“Poor Paul” has been prepared for years. The screenplay is from 2012 and the pre-production work has been going on for about a year.

This is the latest collaboration between Carbone and Beyer, who respectively played and directed “Randy’s Canvas” in 2018. This film, which tells the story of a young artist with autism, was also shot in Rhode Island, and many of the same cast and crew returned for the last production.

As Carbone says: “We try to keep our core team. “

Beyer describes “Poor Paul,” which is based on a 2008-11 web series of the same name, as a “romantic comedy adventure”. Carbone, as Paul, plays an “eccentric gentleman” who inherits 500,000 miles of frequent flying from his late mother.

Paul decides to use the miles to take his roommates on a journey around the world. When they stop in Italy, however, their journey is derailed by the “mad” character of Martin, who kidnaps the group. His project ? To marry his daughter, played by Danforth, to Paul de Carbone, an American.

“But things are not going as planned,” Beyer said. This is because Paul, when stressed, “gets into heroic fantasies where he saves the day.”

“This is Captain Kirk from ‘Star Trek’, he climbed Mount Everest in an hour, this is Don Paul, like in Don Corleone,” Beyer added. “Just a lot of fun stuff. It’s very exaggerated … Kind of like “Ferris Buehler’s Day Off”, where we sometimes talk to the camera.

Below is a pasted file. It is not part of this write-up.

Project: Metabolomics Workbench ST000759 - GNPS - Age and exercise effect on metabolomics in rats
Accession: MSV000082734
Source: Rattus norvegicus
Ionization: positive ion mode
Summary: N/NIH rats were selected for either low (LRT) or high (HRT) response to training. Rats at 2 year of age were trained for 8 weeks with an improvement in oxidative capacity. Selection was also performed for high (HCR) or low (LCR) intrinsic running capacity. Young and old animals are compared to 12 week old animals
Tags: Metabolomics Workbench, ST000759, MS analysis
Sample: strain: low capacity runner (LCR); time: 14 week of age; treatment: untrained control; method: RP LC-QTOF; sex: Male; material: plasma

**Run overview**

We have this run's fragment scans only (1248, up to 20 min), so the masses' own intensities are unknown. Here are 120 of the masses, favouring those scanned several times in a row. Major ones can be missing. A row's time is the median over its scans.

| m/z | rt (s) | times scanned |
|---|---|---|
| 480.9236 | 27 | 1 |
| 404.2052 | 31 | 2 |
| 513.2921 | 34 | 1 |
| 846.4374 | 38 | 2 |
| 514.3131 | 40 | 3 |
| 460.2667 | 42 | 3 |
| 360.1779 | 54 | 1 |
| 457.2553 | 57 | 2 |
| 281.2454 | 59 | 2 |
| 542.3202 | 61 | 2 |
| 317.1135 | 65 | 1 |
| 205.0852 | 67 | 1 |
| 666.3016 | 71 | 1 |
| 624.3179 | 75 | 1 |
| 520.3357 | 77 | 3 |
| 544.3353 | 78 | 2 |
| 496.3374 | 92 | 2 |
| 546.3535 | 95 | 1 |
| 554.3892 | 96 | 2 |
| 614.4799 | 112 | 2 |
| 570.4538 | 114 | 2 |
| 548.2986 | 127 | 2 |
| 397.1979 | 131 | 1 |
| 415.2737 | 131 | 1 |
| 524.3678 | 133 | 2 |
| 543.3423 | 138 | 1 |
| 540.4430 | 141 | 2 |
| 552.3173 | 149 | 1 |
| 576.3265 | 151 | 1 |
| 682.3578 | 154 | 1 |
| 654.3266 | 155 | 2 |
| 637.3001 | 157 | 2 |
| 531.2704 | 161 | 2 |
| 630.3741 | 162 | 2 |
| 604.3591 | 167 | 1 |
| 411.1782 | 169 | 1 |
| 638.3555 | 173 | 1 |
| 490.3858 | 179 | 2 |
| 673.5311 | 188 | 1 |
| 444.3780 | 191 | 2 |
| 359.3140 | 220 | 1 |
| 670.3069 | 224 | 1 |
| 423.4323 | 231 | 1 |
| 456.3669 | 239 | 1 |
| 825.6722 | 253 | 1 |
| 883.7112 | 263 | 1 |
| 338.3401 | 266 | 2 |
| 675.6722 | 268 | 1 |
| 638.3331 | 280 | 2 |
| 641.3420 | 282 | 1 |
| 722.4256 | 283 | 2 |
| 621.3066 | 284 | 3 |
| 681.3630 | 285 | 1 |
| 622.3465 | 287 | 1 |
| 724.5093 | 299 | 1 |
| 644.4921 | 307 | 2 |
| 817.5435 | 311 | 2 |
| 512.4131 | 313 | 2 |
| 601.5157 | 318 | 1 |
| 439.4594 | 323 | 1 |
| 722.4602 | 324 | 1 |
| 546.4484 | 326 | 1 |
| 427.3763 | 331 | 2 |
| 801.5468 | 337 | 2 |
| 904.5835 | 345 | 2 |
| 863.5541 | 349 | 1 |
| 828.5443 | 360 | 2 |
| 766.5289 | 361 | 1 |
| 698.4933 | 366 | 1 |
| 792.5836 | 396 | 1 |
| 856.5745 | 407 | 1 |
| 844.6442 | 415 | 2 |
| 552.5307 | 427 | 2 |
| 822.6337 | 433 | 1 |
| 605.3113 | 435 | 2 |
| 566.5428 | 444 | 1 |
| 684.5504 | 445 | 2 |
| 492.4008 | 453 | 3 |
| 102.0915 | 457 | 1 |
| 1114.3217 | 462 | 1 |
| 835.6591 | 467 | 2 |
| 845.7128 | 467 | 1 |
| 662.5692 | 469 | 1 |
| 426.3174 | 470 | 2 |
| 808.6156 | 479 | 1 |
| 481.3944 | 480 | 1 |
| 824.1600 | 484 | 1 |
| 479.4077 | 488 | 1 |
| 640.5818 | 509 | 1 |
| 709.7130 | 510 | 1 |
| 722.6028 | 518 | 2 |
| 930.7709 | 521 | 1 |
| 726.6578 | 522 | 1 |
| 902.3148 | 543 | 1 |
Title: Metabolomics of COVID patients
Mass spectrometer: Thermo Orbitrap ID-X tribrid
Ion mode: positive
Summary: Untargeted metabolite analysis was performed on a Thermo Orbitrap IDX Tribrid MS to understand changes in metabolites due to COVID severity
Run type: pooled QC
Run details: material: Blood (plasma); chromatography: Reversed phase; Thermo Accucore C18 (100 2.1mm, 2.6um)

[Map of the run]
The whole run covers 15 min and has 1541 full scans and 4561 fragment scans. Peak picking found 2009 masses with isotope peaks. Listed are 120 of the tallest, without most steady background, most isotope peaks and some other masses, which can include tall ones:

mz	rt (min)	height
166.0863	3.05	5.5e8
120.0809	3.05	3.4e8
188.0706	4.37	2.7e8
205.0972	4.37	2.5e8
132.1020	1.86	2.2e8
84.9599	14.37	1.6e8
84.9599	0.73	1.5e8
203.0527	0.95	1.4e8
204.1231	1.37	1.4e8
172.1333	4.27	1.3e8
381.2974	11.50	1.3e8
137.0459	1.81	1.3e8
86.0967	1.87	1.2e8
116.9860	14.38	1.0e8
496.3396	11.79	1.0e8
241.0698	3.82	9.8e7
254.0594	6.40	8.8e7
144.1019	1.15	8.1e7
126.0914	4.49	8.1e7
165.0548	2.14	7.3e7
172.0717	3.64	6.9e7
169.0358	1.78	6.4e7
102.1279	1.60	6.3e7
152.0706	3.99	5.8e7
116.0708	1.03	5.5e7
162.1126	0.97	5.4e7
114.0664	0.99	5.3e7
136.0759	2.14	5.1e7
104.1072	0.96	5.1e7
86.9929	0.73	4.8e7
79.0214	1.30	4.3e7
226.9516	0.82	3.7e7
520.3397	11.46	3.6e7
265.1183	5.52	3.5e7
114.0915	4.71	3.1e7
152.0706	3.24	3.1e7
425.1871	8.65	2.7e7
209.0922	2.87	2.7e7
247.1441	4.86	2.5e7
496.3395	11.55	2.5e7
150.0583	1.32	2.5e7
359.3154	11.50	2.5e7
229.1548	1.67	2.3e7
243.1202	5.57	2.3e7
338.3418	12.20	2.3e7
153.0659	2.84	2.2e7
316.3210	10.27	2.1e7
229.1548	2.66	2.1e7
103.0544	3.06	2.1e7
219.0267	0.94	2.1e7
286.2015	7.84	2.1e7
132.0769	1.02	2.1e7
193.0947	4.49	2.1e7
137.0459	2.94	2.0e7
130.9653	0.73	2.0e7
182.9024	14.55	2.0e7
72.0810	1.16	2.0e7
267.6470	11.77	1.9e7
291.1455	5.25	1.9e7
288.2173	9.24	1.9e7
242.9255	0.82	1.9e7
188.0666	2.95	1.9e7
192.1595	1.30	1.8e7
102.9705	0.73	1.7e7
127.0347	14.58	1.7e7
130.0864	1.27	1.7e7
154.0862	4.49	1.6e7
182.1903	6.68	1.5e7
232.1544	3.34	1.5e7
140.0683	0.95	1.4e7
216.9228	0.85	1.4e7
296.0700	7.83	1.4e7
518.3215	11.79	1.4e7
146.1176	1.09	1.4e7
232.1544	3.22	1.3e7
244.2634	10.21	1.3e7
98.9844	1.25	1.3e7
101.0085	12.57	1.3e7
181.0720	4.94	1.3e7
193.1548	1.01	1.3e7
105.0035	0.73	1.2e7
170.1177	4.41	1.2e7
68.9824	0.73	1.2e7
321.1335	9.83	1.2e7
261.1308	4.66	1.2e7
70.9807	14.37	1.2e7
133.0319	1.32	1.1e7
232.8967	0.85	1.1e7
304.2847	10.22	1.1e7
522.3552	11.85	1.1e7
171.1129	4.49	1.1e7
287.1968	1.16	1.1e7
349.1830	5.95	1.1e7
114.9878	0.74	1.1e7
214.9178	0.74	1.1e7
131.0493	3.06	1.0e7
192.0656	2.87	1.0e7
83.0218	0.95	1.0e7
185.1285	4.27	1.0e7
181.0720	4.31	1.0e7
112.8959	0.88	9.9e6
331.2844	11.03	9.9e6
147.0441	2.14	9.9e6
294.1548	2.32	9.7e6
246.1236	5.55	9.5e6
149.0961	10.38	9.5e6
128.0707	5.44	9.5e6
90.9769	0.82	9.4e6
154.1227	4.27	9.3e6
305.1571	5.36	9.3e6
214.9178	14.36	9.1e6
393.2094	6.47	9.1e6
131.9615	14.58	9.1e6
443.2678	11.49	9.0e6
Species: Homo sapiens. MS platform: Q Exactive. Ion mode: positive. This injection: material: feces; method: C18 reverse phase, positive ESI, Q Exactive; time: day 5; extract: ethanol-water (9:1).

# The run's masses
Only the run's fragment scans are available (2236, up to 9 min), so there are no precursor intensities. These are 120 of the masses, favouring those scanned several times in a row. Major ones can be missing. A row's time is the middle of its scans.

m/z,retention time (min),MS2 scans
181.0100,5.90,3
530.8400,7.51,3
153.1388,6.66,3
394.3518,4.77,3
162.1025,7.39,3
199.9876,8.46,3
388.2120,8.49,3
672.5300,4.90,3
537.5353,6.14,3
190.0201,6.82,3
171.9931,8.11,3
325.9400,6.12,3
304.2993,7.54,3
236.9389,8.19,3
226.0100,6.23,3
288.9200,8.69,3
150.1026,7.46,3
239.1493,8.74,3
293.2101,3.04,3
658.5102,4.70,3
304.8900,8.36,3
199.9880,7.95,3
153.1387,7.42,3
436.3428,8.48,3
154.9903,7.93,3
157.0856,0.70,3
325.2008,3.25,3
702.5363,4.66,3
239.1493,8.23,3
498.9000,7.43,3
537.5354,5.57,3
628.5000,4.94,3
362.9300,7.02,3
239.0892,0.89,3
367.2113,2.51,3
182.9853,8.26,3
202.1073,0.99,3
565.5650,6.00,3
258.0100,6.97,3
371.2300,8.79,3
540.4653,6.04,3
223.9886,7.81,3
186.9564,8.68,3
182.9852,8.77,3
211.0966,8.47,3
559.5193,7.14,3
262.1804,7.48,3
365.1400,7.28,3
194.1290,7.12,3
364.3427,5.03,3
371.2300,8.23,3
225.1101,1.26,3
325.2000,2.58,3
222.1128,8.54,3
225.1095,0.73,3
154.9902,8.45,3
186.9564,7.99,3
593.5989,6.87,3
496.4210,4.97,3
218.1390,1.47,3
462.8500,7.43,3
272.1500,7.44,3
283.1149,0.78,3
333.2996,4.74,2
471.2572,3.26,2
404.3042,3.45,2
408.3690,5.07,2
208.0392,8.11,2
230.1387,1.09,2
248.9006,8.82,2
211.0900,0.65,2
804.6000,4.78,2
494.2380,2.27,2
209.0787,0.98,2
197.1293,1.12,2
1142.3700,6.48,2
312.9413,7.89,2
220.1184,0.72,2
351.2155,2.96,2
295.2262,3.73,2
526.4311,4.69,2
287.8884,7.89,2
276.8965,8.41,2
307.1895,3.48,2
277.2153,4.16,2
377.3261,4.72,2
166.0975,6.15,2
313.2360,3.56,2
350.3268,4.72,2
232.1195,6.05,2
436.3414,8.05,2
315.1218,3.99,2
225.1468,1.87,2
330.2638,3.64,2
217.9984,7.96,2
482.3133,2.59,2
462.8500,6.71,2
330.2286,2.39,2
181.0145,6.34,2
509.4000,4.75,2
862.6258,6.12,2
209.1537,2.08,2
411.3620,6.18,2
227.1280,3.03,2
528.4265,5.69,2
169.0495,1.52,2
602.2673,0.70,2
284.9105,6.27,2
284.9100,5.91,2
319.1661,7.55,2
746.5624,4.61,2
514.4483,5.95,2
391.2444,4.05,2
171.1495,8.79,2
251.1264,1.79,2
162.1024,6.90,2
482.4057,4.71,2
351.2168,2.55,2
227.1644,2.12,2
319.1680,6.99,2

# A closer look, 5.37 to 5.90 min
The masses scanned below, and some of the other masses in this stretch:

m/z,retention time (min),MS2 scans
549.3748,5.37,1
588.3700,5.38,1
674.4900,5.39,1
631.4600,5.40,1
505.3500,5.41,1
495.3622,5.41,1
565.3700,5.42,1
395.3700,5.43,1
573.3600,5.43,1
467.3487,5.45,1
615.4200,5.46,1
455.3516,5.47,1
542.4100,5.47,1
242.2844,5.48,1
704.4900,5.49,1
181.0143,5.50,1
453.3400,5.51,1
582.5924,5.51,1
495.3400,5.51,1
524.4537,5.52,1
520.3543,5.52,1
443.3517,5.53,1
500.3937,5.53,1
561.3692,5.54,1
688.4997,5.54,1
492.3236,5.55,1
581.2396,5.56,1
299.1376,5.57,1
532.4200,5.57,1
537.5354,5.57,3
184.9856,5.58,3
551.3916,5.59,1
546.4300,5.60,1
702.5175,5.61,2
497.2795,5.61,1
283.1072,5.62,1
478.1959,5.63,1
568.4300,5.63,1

Beyer, from California, said returning to Ocean State for “Poor Paul” was a natural fit. He praised Steven Feinberg and Carol Conley of the Rhode Island Film & TV Office, calling them “great to work with and very helpful.”

“I love shooting in Rhode Island… Rhode Island is so good for movies,” he said.

Even more, the diversity of the locations of the State – all in the immediate vicinity – corresponds perfectly to the needs of “poor Paul”. After all, the script calls for a journey that spans multiple continents.

“We pretend all over the world here in Rhode Island – Iraq, Italy, Germany, France, England and Rhode Island… It’s a great place to shoot,” Beyer said.

Carbone said other destinations and attractions to be used in production include the sand dunes of East Greenwich, St. Luke’s Episcopal Church in the same town, Providence’s Café Nuovo, the Venetian gondolas in the heart of the capital, Newport Vineyards and Battleship. Cove near Fall River.